Developing Engaged Readers in School and Home Communities

By Linda Baker; Peter Afflerbach et al. | Go to book overview

7
Beyond Reading to Learn:
Developing Content and Disciplinary
Knowledge Through Texts

Steven A. Stahl Cynthia R. Hynd Shawn M. Glynn Martha Carr The University of Georgia National Reading Research Center

The purpose for much of the reading that is done in schools is to learn new information. Usually, reading to learn involves reading expository texts such as social studies or science textbooks. Reading to learn might also involve reading newspapers and magazines, or it might even involve reading fiction, if a student's purpose is to learn something about literature. Because of the centrality of reading in most school learning, we know more about reading to learn than we do about reading for other purposes. Learning information from text appears to involve an interaction between textual factors such as structure and vocabulary and reader factors such as prior knowledge of the text's topic, reading strategies available for learning, and motivation to learn.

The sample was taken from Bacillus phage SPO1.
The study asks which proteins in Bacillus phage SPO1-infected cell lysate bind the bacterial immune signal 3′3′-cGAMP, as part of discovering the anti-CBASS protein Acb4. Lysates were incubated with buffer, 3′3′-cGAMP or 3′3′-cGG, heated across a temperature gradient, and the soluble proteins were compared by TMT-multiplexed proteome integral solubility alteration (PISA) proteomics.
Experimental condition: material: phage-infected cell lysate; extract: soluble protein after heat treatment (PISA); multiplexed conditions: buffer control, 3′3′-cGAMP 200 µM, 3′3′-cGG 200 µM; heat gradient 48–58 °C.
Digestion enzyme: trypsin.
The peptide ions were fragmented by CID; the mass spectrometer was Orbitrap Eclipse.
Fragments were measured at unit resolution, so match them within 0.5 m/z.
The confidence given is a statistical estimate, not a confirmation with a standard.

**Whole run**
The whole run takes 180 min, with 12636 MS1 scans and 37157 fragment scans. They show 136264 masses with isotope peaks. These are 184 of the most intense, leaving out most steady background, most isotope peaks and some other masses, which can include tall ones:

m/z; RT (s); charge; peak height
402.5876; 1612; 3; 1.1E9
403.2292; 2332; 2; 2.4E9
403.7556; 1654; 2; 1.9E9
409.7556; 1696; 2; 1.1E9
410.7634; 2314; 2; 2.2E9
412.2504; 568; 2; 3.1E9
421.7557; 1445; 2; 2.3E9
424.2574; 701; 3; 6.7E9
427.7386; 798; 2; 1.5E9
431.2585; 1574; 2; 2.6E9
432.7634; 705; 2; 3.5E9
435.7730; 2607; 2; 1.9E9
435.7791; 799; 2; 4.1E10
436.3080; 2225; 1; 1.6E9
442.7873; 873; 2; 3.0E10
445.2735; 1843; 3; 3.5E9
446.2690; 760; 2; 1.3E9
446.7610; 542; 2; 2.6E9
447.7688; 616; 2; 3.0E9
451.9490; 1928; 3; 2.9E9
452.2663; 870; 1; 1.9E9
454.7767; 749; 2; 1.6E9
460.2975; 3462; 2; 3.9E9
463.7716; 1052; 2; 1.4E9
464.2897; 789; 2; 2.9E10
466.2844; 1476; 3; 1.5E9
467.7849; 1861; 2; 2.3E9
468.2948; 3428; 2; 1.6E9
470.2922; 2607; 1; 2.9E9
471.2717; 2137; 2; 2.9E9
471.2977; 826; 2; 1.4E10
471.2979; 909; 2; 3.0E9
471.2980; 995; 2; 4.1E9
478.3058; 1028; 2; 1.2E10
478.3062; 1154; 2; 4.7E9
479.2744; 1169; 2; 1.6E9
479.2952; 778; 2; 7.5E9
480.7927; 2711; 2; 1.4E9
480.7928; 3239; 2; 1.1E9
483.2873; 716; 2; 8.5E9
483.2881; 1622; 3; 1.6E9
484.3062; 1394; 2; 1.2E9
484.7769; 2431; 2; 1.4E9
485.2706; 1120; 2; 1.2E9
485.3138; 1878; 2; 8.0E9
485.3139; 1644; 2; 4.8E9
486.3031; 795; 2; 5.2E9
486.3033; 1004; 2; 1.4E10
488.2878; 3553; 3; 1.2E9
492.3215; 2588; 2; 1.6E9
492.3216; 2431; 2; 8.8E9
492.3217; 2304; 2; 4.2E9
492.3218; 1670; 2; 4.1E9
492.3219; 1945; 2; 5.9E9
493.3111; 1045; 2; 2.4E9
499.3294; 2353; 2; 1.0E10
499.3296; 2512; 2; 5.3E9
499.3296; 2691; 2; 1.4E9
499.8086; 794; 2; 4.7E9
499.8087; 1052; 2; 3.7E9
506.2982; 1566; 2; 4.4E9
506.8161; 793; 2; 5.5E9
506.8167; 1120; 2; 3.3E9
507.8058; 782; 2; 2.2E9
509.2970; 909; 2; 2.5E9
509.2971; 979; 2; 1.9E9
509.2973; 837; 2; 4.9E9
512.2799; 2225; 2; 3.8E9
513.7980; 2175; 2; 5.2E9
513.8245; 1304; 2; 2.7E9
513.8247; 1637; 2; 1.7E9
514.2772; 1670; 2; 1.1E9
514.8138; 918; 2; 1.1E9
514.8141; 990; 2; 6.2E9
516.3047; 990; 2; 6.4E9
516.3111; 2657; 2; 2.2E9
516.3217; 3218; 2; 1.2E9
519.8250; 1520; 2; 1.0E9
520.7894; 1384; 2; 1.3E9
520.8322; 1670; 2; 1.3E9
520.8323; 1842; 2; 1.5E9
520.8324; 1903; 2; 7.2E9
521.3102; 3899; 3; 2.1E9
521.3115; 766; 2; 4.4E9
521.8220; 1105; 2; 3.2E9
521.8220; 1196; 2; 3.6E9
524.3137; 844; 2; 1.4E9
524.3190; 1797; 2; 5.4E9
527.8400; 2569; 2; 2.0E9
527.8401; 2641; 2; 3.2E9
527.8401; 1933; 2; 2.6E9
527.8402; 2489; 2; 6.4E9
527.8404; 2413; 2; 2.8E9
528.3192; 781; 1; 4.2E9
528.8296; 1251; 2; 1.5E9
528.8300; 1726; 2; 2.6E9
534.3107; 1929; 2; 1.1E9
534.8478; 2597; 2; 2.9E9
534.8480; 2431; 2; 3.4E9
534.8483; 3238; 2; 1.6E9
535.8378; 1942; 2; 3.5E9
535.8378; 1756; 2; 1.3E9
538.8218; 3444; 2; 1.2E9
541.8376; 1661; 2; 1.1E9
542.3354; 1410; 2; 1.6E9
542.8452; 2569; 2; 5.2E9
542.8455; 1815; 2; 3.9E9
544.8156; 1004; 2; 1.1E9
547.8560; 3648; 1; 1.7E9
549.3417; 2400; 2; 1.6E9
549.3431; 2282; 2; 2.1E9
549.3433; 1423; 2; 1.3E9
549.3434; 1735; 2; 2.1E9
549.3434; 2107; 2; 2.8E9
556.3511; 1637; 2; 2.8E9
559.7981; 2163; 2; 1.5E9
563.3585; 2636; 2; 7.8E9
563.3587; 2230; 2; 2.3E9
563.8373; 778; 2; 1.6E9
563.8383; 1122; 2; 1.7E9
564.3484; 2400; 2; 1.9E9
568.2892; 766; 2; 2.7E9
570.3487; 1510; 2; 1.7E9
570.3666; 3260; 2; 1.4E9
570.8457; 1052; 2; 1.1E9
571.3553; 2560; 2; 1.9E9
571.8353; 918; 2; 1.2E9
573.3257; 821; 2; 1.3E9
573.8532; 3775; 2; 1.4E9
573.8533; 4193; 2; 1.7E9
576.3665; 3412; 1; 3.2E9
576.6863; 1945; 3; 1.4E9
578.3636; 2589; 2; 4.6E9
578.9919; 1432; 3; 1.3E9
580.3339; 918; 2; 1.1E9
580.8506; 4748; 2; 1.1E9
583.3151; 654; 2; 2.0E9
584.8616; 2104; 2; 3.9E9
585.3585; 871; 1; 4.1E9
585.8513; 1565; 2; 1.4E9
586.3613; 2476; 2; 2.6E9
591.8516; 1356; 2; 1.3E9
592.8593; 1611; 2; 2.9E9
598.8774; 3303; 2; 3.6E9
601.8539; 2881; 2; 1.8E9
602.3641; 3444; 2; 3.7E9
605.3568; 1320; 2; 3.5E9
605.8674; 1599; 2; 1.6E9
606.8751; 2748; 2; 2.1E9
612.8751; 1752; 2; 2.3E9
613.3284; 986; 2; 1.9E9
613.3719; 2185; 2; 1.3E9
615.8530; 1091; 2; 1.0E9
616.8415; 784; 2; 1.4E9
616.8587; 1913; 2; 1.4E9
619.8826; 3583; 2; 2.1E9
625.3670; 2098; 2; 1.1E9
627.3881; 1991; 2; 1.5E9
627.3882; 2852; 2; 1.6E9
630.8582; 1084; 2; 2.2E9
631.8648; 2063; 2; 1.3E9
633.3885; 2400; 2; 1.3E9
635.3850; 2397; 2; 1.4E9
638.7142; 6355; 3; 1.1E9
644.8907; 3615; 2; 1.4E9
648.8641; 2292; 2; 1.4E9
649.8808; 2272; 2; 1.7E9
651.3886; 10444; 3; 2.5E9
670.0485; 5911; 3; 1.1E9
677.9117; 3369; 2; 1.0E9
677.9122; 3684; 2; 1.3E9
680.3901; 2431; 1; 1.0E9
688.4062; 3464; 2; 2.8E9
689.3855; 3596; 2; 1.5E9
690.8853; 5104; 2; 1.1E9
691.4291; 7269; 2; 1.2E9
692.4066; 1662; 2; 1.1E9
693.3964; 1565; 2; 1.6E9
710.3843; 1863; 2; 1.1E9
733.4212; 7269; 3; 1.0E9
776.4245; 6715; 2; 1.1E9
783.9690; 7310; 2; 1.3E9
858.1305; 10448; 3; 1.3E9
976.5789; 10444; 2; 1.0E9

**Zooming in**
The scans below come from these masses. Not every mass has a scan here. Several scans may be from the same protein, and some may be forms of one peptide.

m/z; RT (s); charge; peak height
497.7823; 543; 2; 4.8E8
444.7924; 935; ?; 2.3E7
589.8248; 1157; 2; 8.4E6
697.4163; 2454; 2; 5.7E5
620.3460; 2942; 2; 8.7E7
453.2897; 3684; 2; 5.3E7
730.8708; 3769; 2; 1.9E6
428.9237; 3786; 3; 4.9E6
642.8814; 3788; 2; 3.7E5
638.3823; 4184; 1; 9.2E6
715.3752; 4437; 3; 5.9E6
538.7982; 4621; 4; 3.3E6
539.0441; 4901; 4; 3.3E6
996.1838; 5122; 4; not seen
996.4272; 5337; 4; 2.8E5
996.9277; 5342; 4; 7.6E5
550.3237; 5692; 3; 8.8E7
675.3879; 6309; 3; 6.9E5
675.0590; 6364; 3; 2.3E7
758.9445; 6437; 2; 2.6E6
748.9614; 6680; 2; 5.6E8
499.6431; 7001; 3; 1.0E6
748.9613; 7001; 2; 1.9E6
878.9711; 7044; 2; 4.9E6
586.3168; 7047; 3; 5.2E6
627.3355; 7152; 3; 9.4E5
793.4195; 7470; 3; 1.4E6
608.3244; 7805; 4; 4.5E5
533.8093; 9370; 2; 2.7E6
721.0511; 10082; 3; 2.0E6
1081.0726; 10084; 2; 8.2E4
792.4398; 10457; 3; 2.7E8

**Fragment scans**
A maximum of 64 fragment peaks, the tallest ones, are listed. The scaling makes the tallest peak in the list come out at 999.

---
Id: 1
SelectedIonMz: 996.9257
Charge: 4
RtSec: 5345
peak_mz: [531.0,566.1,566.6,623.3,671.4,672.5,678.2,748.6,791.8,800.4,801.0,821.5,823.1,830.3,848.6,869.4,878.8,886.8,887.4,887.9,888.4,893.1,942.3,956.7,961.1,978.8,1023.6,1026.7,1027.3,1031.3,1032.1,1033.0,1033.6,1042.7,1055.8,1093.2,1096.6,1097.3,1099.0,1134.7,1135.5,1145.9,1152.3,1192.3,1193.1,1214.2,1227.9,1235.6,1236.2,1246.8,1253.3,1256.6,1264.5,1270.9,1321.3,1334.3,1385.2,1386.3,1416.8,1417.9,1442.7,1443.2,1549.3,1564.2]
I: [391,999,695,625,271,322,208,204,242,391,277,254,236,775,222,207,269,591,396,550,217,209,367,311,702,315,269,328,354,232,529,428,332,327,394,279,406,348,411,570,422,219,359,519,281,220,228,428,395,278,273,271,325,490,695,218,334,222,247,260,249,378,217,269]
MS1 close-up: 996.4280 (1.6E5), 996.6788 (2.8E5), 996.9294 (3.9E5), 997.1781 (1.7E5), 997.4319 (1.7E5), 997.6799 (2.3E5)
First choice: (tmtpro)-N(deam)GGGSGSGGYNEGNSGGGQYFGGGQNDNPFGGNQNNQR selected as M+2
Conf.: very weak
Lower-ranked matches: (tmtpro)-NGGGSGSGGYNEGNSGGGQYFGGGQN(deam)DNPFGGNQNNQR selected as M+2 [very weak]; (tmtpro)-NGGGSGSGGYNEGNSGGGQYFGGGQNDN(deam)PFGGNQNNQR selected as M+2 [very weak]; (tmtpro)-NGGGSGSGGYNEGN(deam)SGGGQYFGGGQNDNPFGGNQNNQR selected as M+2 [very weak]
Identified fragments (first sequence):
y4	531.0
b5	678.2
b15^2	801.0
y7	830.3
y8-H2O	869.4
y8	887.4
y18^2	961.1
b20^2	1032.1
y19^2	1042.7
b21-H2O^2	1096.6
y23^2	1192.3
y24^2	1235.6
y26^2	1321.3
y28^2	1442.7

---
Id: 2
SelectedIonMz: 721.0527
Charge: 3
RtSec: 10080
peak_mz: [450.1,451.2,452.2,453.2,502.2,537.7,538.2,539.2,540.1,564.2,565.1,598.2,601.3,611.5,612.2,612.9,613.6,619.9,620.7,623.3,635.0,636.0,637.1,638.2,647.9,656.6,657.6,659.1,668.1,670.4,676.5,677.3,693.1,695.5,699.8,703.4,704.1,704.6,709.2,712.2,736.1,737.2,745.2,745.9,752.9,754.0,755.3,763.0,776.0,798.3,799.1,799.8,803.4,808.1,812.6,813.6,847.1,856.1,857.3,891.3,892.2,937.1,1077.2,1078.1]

Traditional views of reading to learn are important, and researchers continue to conduct research examining questions about topics such the development of readers' strategies to learn from text or the operations required to develop literal and inferential understandings of text. However, our view of content area reading is becoming broader, and educators are adopting broader goals for learning from text. The purpose of this chapter, then, is to move beyond a concern for learning about topics from reading to a concern for developing rich disciplinary knowledge in addition to topic knowledge. For example, although we are interested in the ways readers learn what historians and scientists have discovered, our interest is also focused on ways readers learn to think like historians and scientists. Developing such knowledge involves texts, but it involves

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